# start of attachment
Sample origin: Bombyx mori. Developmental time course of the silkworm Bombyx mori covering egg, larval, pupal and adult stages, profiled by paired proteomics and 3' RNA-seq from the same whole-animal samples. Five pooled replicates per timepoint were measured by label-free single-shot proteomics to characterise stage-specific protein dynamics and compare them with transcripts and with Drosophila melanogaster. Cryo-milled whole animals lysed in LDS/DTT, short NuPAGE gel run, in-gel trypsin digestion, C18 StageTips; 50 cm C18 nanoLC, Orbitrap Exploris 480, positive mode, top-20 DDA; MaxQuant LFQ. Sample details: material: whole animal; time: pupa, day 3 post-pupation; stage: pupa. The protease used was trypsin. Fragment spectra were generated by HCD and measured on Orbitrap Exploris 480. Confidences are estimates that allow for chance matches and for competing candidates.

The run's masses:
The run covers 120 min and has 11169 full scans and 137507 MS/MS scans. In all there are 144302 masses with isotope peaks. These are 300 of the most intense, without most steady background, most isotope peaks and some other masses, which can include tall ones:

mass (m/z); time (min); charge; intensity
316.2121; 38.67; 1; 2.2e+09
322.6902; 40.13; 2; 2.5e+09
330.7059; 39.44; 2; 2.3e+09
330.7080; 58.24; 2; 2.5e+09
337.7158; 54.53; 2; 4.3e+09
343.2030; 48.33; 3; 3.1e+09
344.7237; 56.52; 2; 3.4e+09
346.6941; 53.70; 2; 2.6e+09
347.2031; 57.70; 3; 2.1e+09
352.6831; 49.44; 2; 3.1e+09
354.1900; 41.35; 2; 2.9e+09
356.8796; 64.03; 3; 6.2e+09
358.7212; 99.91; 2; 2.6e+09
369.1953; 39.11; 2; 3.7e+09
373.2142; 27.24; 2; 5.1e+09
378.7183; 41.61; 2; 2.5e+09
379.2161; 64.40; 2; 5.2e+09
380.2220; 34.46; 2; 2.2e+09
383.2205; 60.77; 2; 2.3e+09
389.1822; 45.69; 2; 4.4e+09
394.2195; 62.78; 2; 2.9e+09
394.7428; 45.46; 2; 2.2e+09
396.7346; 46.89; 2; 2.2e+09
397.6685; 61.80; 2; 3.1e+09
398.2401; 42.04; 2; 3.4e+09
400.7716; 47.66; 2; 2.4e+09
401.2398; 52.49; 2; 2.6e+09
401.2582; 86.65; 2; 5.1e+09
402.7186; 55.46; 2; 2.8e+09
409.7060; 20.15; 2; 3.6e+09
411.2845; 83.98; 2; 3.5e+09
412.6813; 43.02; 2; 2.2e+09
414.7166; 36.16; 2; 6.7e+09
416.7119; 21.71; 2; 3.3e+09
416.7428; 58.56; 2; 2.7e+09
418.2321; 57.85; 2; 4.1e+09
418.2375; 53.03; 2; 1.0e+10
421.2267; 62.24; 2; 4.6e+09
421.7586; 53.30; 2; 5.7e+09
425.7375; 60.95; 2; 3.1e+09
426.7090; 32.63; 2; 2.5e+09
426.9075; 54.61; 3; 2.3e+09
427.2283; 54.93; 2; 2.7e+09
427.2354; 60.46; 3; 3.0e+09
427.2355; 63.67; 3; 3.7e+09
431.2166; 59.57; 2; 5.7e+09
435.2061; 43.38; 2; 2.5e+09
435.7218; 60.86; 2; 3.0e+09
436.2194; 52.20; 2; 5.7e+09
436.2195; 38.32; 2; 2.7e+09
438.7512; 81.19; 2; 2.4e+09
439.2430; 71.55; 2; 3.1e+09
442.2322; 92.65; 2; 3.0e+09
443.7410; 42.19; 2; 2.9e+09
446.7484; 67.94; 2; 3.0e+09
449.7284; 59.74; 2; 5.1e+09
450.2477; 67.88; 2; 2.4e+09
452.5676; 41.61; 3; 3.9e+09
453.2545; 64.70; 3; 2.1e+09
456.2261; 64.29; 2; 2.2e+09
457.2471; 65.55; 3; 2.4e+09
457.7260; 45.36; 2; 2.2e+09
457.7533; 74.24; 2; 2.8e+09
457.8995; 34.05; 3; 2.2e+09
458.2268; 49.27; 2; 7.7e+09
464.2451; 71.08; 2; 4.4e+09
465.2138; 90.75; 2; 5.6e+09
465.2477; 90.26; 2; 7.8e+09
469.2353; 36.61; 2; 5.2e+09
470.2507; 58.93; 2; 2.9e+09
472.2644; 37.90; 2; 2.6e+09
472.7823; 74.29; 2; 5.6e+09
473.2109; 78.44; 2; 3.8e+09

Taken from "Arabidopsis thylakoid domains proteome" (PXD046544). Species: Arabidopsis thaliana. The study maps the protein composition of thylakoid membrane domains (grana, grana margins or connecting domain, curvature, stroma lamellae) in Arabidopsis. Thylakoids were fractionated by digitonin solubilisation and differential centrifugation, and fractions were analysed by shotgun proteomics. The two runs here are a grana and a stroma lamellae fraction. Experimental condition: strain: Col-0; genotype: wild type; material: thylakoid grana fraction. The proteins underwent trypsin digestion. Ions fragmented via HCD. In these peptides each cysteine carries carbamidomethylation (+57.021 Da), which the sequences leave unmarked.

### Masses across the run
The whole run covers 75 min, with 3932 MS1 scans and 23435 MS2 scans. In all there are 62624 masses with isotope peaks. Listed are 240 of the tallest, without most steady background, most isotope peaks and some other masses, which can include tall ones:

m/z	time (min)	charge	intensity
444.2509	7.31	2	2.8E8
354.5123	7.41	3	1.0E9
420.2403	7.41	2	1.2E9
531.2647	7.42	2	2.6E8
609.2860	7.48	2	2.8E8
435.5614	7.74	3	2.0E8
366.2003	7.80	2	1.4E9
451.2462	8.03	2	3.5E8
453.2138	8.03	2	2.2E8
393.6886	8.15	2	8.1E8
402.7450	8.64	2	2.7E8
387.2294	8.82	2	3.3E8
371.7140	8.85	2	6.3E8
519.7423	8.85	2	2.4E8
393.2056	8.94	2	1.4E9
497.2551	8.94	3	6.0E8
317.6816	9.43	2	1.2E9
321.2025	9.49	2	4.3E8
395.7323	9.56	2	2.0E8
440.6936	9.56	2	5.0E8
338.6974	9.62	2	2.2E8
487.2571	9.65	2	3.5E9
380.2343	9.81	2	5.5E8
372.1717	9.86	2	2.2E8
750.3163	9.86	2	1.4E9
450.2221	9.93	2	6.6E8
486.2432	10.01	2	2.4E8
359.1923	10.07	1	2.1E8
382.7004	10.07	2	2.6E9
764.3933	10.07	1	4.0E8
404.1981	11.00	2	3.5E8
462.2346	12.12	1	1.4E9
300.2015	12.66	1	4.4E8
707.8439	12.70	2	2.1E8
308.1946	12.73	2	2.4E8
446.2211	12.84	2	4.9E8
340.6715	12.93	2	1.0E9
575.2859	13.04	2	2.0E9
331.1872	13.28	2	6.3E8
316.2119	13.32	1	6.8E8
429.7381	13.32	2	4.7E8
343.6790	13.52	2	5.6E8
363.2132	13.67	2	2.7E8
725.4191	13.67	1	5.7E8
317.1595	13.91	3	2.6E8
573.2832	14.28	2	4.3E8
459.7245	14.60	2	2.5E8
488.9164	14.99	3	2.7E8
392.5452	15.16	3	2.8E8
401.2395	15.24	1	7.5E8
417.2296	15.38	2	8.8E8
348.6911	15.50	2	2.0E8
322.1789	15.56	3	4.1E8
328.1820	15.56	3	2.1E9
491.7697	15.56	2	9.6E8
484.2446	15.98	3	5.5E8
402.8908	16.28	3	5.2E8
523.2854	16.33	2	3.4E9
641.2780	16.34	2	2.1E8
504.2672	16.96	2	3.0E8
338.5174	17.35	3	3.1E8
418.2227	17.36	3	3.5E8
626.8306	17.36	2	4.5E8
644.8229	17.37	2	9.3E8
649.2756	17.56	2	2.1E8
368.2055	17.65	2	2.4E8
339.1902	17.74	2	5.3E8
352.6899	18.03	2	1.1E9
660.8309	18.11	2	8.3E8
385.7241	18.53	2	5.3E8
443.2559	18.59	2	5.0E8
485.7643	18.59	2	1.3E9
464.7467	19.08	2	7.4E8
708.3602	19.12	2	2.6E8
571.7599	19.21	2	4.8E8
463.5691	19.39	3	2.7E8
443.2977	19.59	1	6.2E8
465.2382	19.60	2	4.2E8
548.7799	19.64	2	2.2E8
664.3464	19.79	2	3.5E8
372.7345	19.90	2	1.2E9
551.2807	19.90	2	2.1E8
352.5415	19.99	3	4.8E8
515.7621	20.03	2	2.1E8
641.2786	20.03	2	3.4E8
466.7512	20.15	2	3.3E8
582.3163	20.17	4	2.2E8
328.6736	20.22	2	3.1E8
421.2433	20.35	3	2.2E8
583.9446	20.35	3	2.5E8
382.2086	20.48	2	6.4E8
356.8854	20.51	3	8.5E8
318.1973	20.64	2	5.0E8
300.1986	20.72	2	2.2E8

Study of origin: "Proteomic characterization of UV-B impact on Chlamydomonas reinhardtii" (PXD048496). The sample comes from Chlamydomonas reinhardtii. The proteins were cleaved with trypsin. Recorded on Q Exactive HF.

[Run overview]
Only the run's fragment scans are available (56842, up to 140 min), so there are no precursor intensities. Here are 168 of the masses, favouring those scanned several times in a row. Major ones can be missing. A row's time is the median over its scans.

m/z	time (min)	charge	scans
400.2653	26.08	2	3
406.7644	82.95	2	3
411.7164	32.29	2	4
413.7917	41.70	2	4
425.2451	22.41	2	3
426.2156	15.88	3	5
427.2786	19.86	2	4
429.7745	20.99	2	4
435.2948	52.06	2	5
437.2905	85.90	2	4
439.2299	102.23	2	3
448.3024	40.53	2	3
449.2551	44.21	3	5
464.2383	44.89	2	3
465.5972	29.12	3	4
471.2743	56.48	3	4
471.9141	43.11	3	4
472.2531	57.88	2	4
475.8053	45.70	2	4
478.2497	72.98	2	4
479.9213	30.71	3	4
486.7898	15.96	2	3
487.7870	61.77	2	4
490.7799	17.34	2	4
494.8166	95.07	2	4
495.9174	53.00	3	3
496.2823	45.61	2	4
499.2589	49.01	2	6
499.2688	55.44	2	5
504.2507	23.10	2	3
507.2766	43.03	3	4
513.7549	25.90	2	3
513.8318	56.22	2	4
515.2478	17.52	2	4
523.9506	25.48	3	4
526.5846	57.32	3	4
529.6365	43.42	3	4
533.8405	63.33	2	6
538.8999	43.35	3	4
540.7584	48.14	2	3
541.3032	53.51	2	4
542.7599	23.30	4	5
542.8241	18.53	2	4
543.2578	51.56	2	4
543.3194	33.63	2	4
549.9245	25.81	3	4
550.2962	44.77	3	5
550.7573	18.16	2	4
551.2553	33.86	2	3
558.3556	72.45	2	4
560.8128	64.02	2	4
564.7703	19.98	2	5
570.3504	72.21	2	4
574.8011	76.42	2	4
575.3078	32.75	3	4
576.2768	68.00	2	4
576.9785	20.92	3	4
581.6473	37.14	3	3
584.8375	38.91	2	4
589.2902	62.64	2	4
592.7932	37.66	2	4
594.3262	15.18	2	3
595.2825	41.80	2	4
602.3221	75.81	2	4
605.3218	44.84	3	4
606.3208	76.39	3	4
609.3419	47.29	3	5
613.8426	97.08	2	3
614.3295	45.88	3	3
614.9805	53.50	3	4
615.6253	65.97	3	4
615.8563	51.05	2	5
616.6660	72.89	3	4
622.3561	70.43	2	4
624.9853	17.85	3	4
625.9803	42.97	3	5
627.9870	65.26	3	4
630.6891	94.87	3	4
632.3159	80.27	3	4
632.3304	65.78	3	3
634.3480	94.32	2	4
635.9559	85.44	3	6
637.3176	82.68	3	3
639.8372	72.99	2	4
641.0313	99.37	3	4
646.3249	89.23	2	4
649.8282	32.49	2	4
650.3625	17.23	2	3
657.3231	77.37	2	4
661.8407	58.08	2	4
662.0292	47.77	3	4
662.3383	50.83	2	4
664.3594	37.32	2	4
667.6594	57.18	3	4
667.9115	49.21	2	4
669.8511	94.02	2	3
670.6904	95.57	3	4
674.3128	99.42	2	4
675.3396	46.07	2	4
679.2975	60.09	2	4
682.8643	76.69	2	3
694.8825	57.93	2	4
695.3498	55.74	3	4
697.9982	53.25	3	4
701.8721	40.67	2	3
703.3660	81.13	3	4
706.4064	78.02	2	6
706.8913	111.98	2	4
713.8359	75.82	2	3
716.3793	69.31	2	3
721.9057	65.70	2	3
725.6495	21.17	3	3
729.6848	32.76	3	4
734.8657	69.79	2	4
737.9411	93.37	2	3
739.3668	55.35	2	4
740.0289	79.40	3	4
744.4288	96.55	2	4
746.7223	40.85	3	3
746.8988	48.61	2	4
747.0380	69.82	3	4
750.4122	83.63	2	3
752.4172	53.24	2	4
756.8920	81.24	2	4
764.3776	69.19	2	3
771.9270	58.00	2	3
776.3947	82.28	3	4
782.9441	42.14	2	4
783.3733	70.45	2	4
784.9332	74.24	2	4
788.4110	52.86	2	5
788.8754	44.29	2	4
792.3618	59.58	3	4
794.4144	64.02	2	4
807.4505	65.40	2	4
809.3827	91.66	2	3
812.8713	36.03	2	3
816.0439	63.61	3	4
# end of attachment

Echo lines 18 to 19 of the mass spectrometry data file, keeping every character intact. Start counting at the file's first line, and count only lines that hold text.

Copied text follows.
369.1953; 39.11; 2; 3.7e+09
373.2142; 27.24; 2; 5.1e+09